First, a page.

For more efficient operation when utilizing the miniature cryosorption vacuum pump of the present invention in a typical procedure, e.g., in conjunction with a portable mass spectrometer, gas loading of the molecular sieve material can be reduced by pumping from atmospheric pressure to an intermediate pressure (such as 20 torr) using a suitable mechanical pump, e.g., a diaphragm mechanical pump. For field use, a miniature mechanical pump is particularly preferred so as to keep the weight and size of the assembly to a minimum. In this regard, the present inventors preferably use a miniature vacuum pump which is made from commercially available components. As an example, the inventors preferably use a miniature diaphragm vacuum pump having pumping speeds of approximately 10 torr-L min-1 at 30 torr (Brailsford & Co., Nye, N.Y., model TD4X2, 4 pump heads in series, and with a 4.5 mm stroke).
A suitable mechanical pump, e.g., a diaphragm pump, can is used to facilitate regeneration of the molecular sieve material in a known manner. In a preferred embodiment, the pump utilized to reduce gas loading of the molecular sieve material by pumping from atmospheric pressure to an intermediate pressure is also utilized to aid the regeneration of the molecular sieve material. The regeneration of the molecular sieve material can be accomplished by heating the sieve material to >90° C. for a suitable period of time while pumping to an intermediate pressure (approximately 20 torr) to effect a desired degree of regeneration. This is normally done while the high vacuum chamber or outlet of a high vacuum pump is isolated by a valve from the cryosorption pump. In a preferred embodiment, regeneration was accomplished by heating the sieve material to about 300° C. for approximately 5 minutes.
The heat required for regenerating the molecular sieve material may be applied from any suitable heating means including electrical resistance heating elements. In embodiments, found to particularly advantageous, the necessary heat required to regenerate the molecular sieve material was provided by the reversal of the refrigeration cycle by operating the illustrated motor controller so as to reverse the compressor motor rotation, or by the use of one or more electrical resistance heaters 9 imbedded in the molecular sieve and/or in the cold finger 1 itself, or by radiant heating of the sieve material from a distance of several millimeters from the cold finger.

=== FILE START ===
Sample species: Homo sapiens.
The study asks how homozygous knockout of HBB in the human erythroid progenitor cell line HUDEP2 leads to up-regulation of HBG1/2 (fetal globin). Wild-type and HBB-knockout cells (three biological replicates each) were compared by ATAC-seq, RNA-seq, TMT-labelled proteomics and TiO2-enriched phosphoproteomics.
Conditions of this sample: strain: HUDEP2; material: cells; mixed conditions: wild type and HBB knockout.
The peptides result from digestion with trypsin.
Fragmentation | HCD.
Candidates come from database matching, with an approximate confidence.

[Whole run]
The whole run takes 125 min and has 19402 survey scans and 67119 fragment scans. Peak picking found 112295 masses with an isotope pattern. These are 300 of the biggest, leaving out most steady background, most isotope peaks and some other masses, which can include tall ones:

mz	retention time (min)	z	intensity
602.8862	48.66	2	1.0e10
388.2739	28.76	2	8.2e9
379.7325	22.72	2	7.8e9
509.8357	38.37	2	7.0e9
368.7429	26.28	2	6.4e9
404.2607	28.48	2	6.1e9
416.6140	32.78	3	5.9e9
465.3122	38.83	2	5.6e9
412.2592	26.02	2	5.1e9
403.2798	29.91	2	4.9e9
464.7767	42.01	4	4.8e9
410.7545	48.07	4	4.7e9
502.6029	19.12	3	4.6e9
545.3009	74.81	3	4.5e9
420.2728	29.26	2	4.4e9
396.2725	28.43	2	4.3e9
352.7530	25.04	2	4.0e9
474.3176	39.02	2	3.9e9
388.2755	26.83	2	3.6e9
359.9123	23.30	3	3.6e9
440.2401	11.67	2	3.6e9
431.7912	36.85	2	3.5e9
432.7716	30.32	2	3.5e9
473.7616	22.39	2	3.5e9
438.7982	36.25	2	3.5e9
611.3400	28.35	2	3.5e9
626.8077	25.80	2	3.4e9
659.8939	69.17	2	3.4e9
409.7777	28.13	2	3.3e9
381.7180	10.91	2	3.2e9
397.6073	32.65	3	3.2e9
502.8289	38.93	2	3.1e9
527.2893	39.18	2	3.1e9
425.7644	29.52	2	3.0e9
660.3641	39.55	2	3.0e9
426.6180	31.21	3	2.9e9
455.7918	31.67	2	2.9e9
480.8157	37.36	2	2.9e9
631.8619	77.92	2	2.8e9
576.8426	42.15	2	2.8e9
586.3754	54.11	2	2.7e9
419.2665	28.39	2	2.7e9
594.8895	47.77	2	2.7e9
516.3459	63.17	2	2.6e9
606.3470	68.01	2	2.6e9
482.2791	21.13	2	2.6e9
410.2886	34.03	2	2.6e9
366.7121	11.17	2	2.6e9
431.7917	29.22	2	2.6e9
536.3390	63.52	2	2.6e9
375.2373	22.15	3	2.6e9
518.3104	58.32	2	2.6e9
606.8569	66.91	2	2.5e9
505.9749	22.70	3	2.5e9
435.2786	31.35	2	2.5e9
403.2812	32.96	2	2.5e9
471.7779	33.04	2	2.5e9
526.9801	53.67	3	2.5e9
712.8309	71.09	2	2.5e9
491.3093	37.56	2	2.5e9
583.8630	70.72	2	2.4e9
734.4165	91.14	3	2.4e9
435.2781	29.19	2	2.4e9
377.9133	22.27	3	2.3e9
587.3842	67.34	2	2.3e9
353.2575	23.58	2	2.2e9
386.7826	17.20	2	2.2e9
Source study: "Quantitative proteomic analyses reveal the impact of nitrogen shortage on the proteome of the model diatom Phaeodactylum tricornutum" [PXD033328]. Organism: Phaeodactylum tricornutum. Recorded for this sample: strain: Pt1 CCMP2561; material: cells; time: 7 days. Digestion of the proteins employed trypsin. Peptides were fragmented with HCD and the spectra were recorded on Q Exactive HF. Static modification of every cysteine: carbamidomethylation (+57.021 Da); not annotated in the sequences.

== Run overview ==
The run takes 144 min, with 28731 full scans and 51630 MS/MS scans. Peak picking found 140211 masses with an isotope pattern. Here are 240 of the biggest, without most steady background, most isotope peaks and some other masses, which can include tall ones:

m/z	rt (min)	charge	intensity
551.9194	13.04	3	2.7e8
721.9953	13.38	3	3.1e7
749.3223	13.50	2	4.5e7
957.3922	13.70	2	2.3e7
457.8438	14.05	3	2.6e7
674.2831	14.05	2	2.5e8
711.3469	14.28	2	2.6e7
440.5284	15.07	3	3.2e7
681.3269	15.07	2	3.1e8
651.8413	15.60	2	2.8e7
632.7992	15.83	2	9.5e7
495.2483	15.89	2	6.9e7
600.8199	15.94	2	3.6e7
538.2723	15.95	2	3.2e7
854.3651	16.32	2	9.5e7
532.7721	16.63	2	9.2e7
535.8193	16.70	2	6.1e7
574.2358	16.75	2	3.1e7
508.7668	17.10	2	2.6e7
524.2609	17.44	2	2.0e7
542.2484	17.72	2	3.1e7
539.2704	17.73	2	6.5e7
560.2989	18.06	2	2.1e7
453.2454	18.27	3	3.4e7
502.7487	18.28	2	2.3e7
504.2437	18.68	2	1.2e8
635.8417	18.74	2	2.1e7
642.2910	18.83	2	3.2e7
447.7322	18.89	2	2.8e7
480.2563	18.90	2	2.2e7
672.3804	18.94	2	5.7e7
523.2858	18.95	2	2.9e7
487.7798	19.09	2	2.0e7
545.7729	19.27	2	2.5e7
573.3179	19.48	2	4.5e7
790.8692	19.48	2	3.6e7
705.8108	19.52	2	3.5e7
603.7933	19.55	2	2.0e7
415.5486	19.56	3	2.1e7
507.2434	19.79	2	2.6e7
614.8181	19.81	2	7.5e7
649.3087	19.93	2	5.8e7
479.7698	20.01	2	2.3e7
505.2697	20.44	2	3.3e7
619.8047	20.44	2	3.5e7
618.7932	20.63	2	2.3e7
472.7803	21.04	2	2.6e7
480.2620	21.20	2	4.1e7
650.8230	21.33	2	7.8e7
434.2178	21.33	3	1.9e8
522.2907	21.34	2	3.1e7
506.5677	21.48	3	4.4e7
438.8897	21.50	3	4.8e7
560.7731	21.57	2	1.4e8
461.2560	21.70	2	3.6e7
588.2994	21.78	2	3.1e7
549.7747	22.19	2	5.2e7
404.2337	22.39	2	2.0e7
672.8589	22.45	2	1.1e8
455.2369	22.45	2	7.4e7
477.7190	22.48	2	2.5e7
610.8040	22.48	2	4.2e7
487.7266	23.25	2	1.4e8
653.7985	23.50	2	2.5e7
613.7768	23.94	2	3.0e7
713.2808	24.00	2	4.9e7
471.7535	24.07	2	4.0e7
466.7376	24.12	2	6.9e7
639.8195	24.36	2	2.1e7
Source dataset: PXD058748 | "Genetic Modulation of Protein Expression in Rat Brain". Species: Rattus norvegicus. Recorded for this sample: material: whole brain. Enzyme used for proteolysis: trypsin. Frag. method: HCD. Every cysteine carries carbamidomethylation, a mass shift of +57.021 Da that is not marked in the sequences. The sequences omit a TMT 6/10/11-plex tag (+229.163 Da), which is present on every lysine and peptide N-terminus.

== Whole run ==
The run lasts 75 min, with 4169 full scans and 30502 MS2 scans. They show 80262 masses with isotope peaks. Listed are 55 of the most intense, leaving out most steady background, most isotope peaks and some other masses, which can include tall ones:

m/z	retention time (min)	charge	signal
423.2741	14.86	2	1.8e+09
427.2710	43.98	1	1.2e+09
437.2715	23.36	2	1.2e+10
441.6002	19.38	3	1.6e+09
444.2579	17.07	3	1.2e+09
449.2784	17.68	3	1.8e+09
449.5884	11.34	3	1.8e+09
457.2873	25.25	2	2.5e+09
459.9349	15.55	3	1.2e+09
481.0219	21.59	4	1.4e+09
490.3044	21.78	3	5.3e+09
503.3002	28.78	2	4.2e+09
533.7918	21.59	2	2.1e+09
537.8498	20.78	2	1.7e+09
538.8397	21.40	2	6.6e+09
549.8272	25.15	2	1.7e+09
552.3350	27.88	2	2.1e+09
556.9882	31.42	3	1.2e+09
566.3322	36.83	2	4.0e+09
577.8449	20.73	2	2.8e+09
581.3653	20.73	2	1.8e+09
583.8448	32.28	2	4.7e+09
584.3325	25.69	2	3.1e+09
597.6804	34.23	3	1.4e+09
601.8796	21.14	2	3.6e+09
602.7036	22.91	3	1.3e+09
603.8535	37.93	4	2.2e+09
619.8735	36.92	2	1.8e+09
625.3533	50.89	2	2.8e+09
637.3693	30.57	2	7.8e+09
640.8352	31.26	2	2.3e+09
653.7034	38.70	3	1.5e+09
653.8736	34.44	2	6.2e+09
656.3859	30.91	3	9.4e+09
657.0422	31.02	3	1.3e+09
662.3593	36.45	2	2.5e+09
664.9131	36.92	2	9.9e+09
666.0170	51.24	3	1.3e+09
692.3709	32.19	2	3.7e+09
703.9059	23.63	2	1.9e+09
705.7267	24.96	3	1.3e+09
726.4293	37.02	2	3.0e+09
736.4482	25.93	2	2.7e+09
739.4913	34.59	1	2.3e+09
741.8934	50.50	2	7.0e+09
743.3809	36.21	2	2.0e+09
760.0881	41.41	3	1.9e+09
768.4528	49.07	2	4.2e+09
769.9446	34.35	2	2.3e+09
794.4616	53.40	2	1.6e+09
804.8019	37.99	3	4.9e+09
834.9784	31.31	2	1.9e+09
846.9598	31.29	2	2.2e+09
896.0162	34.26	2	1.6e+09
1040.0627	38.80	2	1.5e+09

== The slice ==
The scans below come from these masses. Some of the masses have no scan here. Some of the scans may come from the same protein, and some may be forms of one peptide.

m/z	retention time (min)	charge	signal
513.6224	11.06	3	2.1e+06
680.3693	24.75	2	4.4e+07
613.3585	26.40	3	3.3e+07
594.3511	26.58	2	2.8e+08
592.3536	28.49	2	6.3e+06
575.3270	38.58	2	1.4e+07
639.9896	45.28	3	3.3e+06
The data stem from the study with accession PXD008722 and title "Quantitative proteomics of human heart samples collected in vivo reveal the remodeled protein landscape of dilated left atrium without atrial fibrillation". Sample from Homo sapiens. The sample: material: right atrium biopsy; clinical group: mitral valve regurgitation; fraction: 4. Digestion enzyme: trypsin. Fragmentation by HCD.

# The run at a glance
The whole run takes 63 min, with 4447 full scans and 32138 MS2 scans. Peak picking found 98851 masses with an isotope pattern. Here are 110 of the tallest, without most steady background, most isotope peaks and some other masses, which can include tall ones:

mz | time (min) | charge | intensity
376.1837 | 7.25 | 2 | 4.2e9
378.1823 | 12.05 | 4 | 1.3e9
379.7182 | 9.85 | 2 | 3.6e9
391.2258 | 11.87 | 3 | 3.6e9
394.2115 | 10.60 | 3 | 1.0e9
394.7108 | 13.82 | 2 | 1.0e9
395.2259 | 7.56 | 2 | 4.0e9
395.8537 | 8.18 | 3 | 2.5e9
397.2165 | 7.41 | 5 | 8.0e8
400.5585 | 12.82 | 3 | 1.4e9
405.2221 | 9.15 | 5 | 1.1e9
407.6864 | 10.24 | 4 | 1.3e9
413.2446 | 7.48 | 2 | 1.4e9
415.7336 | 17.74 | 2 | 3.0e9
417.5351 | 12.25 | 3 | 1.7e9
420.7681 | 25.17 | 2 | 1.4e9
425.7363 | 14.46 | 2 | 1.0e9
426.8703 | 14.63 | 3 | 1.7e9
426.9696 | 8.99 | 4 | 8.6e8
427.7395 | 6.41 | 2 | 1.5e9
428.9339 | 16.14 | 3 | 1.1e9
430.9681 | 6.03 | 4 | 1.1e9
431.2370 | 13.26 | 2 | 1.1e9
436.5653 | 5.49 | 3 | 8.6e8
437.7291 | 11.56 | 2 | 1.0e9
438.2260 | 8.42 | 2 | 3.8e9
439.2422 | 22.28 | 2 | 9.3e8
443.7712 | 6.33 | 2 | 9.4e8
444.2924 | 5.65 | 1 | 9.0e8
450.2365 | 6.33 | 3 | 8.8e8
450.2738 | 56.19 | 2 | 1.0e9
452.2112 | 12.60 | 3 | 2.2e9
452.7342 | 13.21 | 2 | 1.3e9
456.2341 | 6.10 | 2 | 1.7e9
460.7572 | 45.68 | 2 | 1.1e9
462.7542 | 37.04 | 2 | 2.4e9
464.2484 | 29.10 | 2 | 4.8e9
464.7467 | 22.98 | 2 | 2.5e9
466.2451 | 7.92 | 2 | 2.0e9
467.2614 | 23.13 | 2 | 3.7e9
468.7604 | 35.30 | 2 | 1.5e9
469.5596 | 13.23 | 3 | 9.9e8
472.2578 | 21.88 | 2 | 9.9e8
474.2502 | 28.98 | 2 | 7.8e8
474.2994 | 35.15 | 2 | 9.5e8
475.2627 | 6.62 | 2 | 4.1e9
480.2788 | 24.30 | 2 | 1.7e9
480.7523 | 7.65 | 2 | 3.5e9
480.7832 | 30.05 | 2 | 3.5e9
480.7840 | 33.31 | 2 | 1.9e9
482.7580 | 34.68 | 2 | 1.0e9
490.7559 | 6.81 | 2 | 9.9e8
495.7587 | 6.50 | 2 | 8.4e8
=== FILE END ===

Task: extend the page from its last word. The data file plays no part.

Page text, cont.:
In one particularly preferred embodiment of the present invention, the use of radiant heating was determined to provide two particular advantages. First, the elimination of thermal contact to the cold finger from electrical leads would reduce heat leakage to the cold finger. Second, radiant heating would provide more heating to the exterior molecular sieve material allowing molecular sieve material to reach a higher temperature while still maintaining acceptable temperature limits for the cold finger. In this regard, the miniature cryosorption pump provided according to one embodiment of the present invention had a cold finger upper temperature limit of 90° C. due to the use of plastic parts in the cold finger. In other embodiments, the cold finger could be constructed with metal parts, allowing much higher temperature operation and thus making the assembly particularly suitable for the reversed cycle operation.
Regardless what material is used to make the cold finger, in order to prevent subjecting the cold finger to excessive temperatures, the temperature of the cold finger is limited to some upper limit by sensing its temperature with thermocouple 10, which either regulates the compressor motor of the refrigeration cycle by means of the motor controller or the power applied to the electrical heaters by means of the temperature controller.
FIG. 2 is a schematic diagram illustrating the elements of a miniature cryosorption pump according to another embodiment of the present invention. Elements shown in FIG. 2 which are con, non to those shown in FIG. 1 are identified by similar reference numerals. The embodiment of the invention shown in FIG. 2 represents an alternative approach to regeneration in which the molecular sieve material 2 is contained in a module which can be moved away from the cold finger 1 during regeneration of the molecular sieve material 2. This allows for the use of a much higher and more homogeneous temperature during regeneration.
In FIG. 2, the molecular sieve material 2 is contained in a molecular sieve module which comprises a porous reflective housing 3, an insulation layer 5, a resistance heater 9, thermal contact material 11, and permanent magnets 12, as depicted. During an operation other than regeneration, e.g., a pumping operation, the molecular sieve module is positioned as shown in FIG. 2 so that the molecular sieve material 2 within the molecular sieve module surrounds the end of cold finger 1, and the porous reflective housing 3 is in thermal contact with cold finger 1 through thermal contact material 11 which can be attached to either the cold finger 1 of the porous reflective housing 3.
During a regeneration operation, electromagnets 13 are activated in a repulsive mode so as to repel permanent magnets 12. Simultaneously, electromagnets 14 are activated in an attractive mode so as to attract the molecular sieve module. The combined resulting repulsive and attractive forces acting on the molecular sieve module causes the molecular sieve module to move away form the cold finger 1. It is noted that each of the electromagnets 13 and 14 should have a Curie temperature which is grater than the regeneration temperature in order to ensure that sufficient magnetic forces can be provided to more the molecular sieve module.